Terrific Taters

There are more than 100 varieties of potatoes sold throughout the United States but they basically boil down to a few categories. Using the right potatoes for your recipe will make all the difference in the finished dish.

Russets are ideal for light and fluffy mashed potatoes. They also fry up crisp and golden brown, and they are the potato of choice for baking. Try cutting into planks or wedges to make hearty oven-roasted fries.

Because of their waxy texture, the flesh of red potatoes stays firm throughout the cooking process, whether they are being roasted or cooked in a stew. Their thin yet vibrant red skin adds appealing color and texture to side dishes and salads. Reds are frequently used to make potato salad or add pizzazz to soups and stews.

White potatoes hold their shape well after cooking. Their delicate, thin skins add just the right amount of texture to a velvety mashed potato dish without the need for peeling. Grilling whites brings out a more full-bodied flavor.

Grilling gives yellow potatoes a crispy skin that enhances the dense flesh, creating a slightly sweet caramelized flavor. The creamy texture and golden color of yellow potatoes mean you can use less or no butter for lighter, healthier dishes.

Most blue/purple potatoes have moist, firm flesh that retains its shape while adding rich, vibrant color and luscious taste to salads. The purple color is preserved best by microwaving, but steaming and baking are also great ways to cook blue/purple potatoes.

Reds, whites and blues — combine in salads or roasted medleys to make all three colors pop.

Fingerling color and shape are a welcome visual addition to any dish. Pan-frying and roasting enhance their robust flavor and showcase their wonderful nutty or buttery tastes.

Try this delicious potato recipe for dinner tonight!

Rösti With Pastrami and Scallions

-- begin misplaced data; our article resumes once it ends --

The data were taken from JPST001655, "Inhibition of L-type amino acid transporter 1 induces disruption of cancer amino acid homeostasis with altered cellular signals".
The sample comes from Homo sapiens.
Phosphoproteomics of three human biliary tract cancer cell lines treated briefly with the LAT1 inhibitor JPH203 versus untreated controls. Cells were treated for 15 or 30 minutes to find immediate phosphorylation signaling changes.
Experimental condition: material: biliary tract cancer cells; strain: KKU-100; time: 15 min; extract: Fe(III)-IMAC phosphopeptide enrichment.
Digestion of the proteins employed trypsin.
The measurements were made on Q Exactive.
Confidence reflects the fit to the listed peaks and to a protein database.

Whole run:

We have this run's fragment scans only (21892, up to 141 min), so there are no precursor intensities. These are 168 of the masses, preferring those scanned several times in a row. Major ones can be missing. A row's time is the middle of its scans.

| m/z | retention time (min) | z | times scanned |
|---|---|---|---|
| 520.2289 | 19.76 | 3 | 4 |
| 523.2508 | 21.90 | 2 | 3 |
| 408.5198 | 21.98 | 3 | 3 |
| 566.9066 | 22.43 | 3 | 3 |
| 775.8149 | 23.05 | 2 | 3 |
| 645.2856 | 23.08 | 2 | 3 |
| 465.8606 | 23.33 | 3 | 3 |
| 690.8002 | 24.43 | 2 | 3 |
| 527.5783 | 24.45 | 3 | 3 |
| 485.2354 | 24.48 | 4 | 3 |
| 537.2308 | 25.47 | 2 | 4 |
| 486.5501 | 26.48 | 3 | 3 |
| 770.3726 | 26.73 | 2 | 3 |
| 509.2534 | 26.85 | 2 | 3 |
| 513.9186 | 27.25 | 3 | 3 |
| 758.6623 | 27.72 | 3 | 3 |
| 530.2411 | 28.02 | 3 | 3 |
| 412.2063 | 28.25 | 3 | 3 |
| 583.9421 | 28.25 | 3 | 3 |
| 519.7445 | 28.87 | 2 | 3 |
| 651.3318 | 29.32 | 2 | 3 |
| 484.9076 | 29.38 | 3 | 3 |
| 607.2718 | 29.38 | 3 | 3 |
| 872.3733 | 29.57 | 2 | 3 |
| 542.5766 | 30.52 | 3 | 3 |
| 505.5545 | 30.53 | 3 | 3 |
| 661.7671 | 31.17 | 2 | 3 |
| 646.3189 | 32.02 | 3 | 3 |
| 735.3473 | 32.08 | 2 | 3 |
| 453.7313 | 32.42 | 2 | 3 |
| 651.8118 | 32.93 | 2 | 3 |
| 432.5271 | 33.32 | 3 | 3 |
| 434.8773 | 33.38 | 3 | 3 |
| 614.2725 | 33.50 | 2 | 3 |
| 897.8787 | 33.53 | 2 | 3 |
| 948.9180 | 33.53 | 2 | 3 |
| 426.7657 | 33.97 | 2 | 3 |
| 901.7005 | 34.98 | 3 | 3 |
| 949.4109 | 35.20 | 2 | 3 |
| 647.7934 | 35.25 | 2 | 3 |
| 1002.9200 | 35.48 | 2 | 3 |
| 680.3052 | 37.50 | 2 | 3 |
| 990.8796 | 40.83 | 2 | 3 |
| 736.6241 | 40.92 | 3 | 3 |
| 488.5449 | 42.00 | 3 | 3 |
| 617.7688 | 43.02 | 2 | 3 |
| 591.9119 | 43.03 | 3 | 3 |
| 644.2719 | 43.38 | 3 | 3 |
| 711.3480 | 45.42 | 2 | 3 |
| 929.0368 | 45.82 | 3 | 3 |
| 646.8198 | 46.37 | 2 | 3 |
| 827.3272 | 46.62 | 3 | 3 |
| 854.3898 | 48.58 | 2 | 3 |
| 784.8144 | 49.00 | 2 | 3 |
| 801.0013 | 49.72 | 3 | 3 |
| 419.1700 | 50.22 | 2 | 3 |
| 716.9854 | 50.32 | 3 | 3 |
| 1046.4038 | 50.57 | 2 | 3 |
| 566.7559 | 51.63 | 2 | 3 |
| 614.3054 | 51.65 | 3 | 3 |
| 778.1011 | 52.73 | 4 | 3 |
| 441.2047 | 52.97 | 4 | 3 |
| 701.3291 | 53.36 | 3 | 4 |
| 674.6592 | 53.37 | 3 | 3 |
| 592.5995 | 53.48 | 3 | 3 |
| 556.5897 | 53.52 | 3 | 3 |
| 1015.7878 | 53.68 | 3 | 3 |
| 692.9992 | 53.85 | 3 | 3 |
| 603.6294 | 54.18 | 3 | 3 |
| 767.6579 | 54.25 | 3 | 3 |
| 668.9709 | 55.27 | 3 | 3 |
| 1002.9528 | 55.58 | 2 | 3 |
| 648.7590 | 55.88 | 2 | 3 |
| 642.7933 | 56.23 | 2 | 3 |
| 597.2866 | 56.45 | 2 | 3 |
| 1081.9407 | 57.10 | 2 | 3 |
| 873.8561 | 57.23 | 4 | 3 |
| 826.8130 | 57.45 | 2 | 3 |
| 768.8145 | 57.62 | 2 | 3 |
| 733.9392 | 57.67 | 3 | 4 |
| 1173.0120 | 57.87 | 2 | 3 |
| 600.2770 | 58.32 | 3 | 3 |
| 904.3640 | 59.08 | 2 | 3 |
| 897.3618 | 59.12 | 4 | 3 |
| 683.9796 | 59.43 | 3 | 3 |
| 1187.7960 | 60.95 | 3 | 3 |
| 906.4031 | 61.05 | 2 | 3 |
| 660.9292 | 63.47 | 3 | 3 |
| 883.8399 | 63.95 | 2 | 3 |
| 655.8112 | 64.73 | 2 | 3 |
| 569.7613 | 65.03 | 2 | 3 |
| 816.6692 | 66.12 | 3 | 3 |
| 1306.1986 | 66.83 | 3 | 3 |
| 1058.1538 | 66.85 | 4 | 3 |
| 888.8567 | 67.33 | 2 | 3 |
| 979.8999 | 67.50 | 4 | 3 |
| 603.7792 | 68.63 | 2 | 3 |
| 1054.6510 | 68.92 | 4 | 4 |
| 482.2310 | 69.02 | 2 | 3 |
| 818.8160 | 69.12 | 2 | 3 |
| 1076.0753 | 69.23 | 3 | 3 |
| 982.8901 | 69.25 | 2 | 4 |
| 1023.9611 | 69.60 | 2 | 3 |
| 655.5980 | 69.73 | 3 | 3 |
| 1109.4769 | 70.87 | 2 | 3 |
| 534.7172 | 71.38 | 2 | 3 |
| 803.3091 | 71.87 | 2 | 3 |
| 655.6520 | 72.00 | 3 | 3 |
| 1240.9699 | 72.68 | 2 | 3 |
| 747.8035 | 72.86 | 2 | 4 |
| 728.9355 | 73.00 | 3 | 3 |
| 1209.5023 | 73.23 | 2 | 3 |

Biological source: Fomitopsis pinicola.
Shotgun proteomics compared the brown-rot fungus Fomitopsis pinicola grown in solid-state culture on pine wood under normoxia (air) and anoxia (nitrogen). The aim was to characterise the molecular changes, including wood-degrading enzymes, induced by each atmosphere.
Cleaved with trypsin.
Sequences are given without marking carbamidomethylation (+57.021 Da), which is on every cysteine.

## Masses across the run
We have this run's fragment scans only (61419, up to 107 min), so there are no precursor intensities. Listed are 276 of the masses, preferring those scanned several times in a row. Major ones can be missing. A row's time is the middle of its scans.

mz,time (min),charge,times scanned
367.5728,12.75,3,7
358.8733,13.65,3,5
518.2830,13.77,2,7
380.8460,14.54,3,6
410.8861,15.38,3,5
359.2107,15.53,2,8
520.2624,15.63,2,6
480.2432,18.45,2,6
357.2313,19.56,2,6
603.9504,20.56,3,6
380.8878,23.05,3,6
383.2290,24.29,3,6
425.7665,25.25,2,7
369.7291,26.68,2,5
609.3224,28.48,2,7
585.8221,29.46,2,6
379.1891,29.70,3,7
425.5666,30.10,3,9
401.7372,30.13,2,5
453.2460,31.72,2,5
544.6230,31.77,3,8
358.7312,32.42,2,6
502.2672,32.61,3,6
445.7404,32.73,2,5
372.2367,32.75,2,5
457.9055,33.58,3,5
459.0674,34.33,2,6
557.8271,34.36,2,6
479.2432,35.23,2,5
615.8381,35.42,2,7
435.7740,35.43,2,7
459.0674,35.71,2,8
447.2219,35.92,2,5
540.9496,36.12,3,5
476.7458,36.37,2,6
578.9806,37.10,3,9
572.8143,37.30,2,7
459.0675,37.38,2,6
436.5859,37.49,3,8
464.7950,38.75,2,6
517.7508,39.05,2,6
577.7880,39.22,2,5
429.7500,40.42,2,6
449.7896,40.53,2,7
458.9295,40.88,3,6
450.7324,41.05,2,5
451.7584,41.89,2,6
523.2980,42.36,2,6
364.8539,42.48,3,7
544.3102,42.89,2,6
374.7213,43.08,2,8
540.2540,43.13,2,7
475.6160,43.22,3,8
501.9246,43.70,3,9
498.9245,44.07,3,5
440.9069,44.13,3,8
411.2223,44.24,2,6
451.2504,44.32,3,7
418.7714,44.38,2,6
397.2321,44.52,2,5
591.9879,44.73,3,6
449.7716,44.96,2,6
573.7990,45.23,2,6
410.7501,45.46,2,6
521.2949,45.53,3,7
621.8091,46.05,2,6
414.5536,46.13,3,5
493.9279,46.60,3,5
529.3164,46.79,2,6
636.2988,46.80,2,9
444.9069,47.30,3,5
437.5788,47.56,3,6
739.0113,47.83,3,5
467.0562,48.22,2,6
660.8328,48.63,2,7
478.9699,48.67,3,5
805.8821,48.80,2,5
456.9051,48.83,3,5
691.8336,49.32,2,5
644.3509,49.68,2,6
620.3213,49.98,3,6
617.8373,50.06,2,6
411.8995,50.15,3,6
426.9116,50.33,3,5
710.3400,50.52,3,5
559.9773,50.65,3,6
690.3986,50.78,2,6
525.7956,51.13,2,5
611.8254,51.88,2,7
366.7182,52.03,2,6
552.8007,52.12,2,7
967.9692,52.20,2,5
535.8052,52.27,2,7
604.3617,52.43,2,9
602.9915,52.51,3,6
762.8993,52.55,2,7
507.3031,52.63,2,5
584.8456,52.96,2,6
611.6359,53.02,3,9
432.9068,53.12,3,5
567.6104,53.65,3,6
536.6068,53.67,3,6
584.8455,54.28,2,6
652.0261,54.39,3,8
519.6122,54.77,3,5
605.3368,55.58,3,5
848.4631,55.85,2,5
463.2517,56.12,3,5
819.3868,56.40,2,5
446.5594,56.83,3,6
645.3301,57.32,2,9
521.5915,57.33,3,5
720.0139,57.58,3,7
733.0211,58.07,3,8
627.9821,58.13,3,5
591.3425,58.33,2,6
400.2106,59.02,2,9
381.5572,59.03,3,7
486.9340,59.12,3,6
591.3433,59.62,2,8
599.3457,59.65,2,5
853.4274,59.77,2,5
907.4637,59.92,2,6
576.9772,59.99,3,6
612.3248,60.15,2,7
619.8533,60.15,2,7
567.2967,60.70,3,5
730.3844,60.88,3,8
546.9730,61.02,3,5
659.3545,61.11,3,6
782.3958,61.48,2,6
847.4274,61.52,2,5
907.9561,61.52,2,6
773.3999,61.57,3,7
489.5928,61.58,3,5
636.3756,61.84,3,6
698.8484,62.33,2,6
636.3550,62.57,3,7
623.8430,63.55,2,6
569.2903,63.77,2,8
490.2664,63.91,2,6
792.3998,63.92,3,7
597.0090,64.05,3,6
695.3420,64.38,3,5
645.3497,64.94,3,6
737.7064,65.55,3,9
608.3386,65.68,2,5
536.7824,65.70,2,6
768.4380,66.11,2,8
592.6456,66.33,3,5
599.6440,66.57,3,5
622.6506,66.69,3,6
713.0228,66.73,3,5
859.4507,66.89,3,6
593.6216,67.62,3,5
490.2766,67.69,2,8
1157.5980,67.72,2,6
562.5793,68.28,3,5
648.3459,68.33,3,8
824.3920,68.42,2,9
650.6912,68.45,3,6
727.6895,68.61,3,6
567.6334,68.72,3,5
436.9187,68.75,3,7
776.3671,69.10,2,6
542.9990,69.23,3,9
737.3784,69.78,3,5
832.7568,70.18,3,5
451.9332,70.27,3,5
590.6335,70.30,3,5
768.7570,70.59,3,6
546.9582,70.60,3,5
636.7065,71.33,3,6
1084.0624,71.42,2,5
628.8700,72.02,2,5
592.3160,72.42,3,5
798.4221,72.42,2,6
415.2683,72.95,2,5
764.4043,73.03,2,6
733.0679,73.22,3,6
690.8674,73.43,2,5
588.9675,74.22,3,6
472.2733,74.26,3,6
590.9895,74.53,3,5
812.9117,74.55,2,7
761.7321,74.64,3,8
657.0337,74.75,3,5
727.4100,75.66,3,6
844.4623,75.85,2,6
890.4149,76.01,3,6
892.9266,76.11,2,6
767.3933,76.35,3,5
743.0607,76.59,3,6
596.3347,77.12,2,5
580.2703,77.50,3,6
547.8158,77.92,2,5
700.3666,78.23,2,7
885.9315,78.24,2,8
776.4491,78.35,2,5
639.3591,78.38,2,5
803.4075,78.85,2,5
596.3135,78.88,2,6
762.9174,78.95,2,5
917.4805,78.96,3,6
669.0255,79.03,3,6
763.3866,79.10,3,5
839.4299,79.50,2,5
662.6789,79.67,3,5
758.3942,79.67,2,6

4 slices thick-cut pastrami, chopped

6 scallions, checked, chopped, divided

5–6 tablespoons canola oil

1 1/2 pounds russet potatoes, peeled

1 teaspoon kosher salt plus more

3/4 teaspoon freshly ground black pepper

Cook pastrami in a small nonstick skillet over medium heat, stirring occasionally, until most of the fat is rendered and pieces begin to crisp, about 5 minutes. Set 1 tablespoon of scallions aside. Add remaining scallions to skillet and cook, stirring occasionally, until pastrami is crisp and scallions are soft, 4–5 minutes longer. Using a slotted spoon, remove pastrami mixture from the pan and place on a paper towel-lined plate.

Add 3 tablespoons canola oil to the fat remaining in skillet.

Coarsely shred potatoes into a large bowl. Working in batches, squeeze potatoes with your hands to release liquid and transfer to another large bowl. Discard liquid. Add the reserved pastrami mixture to the squeezed potatoes. Season with 1 tablespoon salt, and pepper; toss to evenly distribute.

Heat skillet over medium heat until sizzling. Scrape potato mixture into hot skillet, pressing with a spatula into an even layer. Tent with foil; cook for 10 minutes, rotating skillet frequently to avoid hot spots. Remove foil; cook rösti until bottom is golden brown, about 5 minutes longer. Run a spatula around sides and underneath rösti. Invert a large plate over skillet. Using oven mitts, carefully flip rösti onto plate.

Add 2 tablespoons oil to skillet. Heat. Slide rösti back in, browned side up. Tent with foil; cook for 5 minutes. Uncover; cook until browned on bottom and potatoes are cooked through, about 10 minutes longer. Gently run spatula around sides and underneath rösti and slide onto a serving plate. Sprinkle with reserved scallions and season with more salt, if desired.